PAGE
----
Kathleen Jacobs: Kathleen Jacobs - Drift

Vue d'installation, Kathleen Jacobs Drift, Galerie Karsten Greve AG, St. Moritz, 2023
18.02.23 - 22.04.23

Galerie Karsten Greve AG, St. Moritz

Lundi - samedi 10 - 13 h / 14 - 18.30 h

Vernissage le samedi 18 février 2023, de 17 à 19h

Galerie Karsten Greve AG is delighted to present DRIFT, a first exhibition dedicated to the work of the American artist Kathleen Jacobs. On display will be 26 works on canvas created between 2015 and 2022 and 10 works on paper between 1995 and 2012.

Kathleen Jacobs seeks inspiration in nature. Her work starts among the trees, onto which she attaches blank canvases. While in direct contact with the bark, she leaves the canvases at the mercy of nature for up to three years, exposed to the elements. She waits as wind, rain and sun leave their imprint on the surface, re-wraps them onto different trees, and finally removes the canvas to soak in water and stretch onto bars – the surface is now ready for her intervention.

Vue d'installation, Kathleen Jacobs Drift, Galerie Karsten Greve AG, St. Moritz, 2023
Vue d'installation, Kathleen Jacobs Drift, Galerie Karsten Greve AG, St. Moritz, 2023

Called frottage, her technique is not unlike woodblock printing she learned from the Japanese-American artist Hiroki Morinoue after returning to the United States from China in the early 1990s. Printing and rubbings (such as gravestone rubbings), are at the origin of her idea, and she came to the idea of using the tree’s surface directly rather than copying it – this being the essence of her approach.

Often, she rotates the canvas so the lines become horizontal, and thus tethers into the realm of abstraction as she removes the direct association with a tree silhouette. As she meticulously applies layer after layer of paint, hidden patterns from the long exposure outside emerge. While she stays true to a monochromatic palette of muted blues and greyish whites, she subtly incorporates brighter or darker hues to enhance the details and create depth. While detached from the source, these patterns of lines imprinted by the bark remind Kathleen Jacobs of many natural phenomena – “I realized that the lines and patterns of the bark were very similar to forms found in nature. Clouds in the sky, waves in the ocean, flowing rivers…”. In symbiosis with nature, her works reflect the infinity of space, invisible to the eye but felt through the soul, and she said about her work herself that “the reason I like abstract works without reference is that it gives you something to think about.”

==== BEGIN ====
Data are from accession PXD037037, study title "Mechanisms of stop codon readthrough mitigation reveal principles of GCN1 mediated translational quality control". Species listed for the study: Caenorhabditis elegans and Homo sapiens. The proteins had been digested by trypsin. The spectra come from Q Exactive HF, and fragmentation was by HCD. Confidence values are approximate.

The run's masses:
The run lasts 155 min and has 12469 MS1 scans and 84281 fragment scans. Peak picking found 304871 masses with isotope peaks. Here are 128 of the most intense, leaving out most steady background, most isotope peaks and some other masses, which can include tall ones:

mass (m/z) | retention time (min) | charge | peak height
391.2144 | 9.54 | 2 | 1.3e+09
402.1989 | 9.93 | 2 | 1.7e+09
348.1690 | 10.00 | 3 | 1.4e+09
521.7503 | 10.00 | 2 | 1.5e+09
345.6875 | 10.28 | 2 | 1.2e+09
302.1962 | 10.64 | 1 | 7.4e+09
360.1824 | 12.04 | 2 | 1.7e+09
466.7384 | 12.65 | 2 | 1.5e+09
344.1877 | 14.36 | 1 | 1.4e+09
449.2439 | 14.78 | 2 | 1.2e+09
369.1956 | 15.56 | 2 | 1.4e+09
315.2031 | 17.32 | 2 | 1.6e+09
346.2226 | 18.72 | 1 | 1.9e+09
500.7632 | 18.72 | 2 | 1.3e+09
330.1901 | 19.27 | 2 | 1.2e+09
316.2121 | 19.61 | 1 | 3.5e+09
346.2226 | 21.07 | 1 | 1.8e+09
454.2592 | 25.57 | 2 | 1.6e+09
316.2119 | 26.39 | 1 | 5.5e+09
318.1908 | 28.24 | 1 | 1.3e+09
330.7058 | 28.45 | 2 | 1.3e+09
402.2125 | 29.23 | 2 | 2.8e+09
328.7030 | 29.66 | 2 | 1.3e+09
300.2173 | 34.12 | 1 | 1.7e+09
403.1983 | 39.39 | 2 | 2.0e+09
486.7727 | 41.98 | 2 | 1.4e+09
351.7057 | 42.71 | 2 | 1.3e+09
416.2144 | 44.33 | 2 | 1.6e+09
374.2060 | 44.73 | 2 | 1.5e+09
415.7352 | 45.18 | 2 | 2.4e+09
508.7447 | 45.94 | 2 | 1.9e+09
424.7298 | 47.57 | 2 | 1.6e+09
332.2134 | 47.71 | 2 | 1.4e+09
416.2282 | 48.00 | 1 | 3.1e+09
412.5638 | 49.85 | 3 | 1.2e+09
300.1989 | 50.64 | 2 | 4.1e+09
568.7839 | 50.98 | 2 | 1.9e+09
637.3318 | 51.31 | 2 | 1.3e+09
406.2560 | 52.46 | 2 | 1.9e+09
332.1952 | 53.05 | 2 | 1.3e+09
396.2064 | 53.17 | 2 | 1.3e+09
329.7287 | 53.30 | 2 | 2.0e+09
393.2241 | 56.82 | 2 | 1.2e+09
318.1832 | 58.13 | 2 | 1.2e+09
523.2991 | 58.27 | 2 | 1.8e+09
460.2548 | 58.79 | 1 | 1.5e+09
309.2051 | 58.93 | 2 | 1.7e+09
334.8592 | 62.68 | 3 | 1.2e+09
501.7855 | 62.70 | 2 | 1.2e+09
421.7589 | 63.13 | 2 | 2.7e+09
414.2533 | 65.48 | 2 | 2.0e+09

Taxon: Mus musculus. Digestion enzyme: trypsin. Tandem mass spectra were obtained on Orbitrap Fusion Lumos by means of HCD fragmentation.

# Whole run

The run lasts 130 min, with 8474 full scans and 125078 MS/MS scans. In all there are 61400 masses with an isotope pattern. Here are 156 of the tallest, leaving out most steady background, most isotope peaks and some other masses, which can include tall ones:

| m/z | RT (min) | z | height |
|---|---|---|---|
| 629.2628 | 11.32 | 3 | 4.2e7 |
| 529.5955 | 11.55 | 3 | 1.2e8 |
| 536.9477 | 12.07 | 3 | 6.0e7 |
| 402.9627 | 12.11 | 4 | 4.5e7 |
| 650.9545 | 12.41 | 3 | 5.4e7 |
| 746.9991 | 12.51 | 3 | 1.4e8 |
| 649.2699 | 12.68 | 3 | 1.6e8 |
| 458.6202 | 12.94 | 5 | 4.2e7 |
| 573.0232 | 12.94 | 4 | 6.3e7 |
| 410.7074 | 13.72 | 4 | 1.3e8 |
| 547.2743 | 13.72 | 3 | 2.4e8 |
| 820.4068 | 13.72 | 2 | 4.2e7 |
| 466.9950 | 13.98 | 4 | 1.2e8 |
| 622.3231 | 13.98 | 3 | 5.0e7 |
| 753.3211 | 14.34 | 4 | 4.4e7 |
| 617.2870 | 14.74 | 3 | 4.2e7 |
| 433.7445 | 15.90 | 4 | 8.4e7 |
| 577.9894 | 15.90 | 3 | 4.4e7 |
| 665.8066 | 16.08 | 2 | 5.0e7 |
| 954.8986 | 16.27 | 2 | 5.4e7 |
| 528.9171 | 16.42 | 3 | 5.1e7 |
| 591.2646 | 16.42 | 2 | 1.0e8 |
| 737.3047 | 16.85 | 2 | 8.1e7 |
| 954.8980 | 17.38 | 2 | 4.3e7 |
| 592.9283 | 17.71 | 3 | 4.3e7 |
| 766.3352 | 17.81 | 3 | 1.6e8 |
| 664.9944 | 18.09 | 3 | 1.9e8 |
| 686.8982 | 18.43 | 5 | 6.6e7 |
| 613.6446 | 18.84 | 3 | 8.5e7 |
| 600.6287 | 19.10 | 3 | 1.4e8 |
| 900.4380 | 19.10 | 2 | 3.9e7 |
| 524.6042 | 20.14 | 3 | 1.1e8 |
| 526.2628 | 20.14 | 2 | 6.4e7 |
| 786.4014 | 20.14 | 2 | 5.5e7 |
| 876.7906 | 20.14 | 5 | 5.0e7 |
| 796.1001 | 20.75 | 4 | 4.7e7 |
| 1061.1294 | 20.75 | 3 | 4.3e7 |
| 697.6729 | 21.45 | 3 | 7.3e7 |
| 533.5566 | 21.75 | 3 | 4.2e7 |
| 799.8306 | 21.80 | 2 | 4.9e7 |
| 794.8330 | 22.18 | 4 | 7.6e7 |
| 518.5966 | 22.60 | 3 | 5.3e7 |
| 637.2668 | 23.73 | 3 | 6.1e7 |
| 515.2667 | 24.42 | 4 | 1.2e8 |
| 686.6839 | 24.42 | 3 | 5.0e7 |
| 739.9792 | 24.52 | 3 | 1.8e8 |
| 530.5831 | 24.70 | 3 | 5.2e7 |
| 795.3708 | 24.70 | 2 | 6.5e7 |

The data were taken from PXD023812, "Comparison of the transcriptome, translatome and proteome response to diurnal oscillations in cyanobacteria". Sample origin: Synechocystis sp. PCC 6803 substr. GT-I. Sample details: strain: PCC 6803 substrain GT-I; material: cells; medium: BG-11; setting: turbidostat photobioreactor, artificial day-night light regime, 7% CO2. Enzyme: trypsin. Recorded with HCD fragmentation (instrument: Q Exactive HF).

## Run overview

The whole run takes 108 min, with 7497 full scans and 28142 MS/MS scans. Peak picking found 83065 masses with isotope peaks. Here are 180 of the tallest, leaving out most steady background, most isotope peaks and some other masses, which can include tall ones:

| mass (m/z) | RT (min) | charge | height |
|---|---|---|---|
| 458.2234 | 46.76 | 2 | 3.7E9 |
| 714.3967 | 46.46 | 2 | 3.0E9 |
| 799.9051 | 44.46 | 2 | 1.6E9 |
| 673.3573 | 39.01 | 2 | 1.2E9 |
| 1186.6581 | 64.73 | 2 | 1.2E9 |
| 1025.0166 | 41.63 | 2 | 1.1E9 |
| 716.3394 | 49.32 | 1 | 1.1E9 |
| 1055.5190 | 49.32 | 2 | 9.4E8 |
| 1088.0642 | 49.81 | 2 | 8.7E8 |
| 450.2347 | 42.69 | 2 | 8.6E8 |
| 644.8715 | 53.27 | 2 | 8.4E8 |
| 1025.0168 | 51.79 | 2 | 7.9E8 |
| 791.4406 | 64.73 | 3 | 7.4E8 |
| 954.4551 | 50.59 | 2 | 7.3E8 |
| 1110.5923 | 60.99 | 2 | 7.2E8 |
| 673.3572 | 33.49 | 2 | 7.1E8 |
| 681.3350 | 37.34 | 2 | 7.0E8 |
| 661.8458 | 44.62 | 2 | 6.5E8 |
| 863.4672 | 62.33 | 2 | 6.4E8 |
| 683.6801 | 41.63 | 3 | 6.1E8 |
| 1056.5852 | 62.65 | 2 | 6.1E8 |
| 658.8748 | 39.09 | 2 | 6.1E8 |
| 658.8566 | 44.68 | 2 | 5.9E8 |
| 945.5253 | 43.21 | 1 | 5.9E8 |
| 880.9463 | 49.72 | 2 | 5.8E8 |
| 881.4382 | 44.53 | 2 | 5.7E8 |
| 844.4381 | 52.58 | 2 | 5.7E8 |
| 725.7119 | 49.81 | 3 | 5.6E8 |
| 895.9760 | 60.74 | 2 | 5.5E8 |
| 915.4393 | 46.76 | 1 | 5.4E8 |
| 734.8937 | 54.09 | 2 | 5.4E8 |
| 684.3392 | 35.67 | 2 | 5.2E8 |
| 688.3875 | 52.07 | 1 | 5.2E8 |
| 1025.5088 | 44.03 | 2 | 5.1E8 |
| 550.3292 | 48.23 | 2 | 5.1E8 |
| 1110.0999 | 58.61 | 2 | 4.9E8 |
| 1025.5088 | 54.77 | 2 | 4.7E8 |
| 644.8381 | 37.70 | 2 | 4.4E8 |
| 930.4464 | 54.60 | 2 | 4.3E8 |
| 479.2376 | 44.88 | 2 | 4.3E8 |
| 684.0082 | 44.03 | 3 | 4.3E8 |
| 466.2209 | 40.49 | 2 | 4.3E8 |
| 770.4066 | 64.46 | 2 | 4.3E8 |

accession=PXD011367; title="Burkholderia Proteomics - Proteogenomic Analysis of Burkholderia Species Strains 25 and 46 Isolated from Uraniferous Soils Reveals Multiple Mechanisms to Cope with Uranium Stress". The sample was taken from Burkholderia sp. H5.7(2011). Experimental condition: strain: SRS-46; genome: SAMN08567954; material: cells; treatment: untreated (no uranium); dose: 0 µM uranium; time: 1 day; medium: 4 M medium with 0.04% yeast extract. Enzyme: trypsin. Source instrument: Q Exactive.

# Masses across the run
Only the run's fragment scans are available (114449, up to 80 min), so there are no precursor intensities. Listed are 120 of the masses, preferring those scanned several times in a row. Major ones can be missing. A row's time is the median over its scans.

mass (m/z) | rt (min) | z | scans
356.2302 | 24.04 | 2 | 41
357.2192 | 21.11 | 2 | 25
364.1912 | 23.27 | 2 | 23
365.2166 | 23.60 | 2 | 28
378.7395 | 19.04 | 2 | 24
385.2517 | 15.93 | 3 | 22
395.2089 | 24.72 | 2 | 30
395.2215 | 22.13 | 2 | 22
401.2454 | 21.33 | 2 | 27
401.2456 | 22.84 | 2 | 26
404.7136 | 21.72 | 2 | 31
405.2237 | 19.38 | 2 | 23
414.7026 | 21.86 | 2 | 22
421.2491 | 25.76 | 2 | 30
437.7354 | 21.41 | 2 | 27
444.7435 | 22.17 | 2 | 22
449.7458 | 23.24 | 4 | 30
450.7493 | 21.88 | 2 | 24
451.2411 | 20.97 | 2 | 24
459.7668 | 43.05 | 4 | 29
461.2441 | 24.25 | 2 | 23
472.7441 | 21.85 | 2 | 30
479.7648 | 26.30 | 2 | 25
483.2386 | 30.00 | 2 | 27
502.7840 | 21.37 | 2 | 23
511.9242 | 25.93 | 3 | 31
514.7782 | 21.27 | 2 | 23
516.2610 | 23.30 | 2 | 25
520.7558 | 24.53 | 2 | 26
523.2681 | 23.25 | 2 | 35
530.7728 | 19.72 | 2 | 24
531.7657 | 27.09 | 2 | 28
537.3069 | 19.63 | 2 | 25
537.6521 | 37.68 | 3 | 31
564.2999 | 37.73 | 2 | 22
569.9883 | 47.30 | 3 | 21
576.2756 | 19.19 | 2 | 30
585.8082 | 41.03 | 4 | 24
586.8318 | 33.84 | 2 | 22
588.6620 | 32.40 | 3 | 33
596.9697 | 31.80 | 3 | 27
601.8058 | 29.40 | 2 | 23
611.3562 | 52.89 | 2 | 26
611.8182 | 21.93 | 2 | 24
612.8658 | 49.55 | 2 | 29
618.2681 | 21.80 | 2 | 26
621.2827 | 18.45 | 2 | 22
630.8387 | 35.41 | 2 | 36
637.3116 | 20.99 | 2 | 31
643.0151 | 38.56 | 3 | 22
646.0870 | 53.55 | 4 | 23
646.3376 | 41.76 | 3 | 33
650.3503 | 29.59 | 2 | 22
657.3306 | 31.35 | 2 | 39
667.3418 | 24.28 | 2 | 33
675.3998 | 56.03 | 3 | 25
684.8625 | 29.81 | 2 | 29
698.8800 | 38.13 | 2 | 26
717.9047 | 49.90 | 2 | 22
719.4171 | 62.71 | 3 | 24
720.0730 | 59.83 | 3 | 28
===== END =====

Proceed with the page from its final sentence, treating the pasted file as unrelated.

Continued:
However, as much as the source is important, the works aren’t about trees or nature, they don’t have a reference and strive to inspire the viewer to set his own imagination free. In a way, the titles Jacobs gives to her works reflect this idea. The five lettered combinations are in fact fixes (meaning geographical coordinates), but do not bear any particular significance apart from a geographical one, such as a coordination point in the universe, used to mark crossings in the sky; an intersection of routes: “my work is born from the collaboration between the trees, the natural environment, and myself, but it’s not about trees; they are abstract paintings. The lines and patterns are important, nothing more, nothing less.”

Reminiscent of Dansaekhwa, an informal Korean art-movement which began in the 1970s with its signature tactility, monochromeness and awareness of materials, her paintings also reveal the urgency of method, of process, of touch and texture. Critics referred to Dansaekhwa as “methods of drawing,” “methods of spreading,” “methods of bleeding,” “methods of spilling,” and “methods of pushing” as well as “methods of painting”. The marks communicate solely about a presence – that of the tree, of the artist and on the onlooker.

Small sized watercolours and ink pieces reveal more figurative works on paper, and echo the time Jacobs spent in China. She was first introduced to the ancient art of calligraphy by the painter Huang Yongyu (recognized as National Living Treasure in China, still alive at the age of 99) – where she learned to use her whole body to move the brush, being intentional and present at all moments. “The calligraphy practice helps me warm up before painting,” she says. From China, Jacobs also learned about the sense of space, especially from the Tang, Song and Ming dynasties landscapes distinguished by the presence of consecutive blank spaces and the absence of the horizon. Her perception of perspective is shaped in great part by her activity as an aerobatic pilot, giving her a point of focus in space. During that time, Jacobs was also introduced to the Dao and its principles, as well as simplicity and selflessness in conformity with the Dao, leading a life of non-purposive action and expressing the essence of spontaneity and constant transformation.

Kathleen Jacobs thus grounds the works in the present moment and simultaneously erases all references to reality and calls the imagination to fly freely, enveloping and soothing by its aesthetics.

Communiqué de presse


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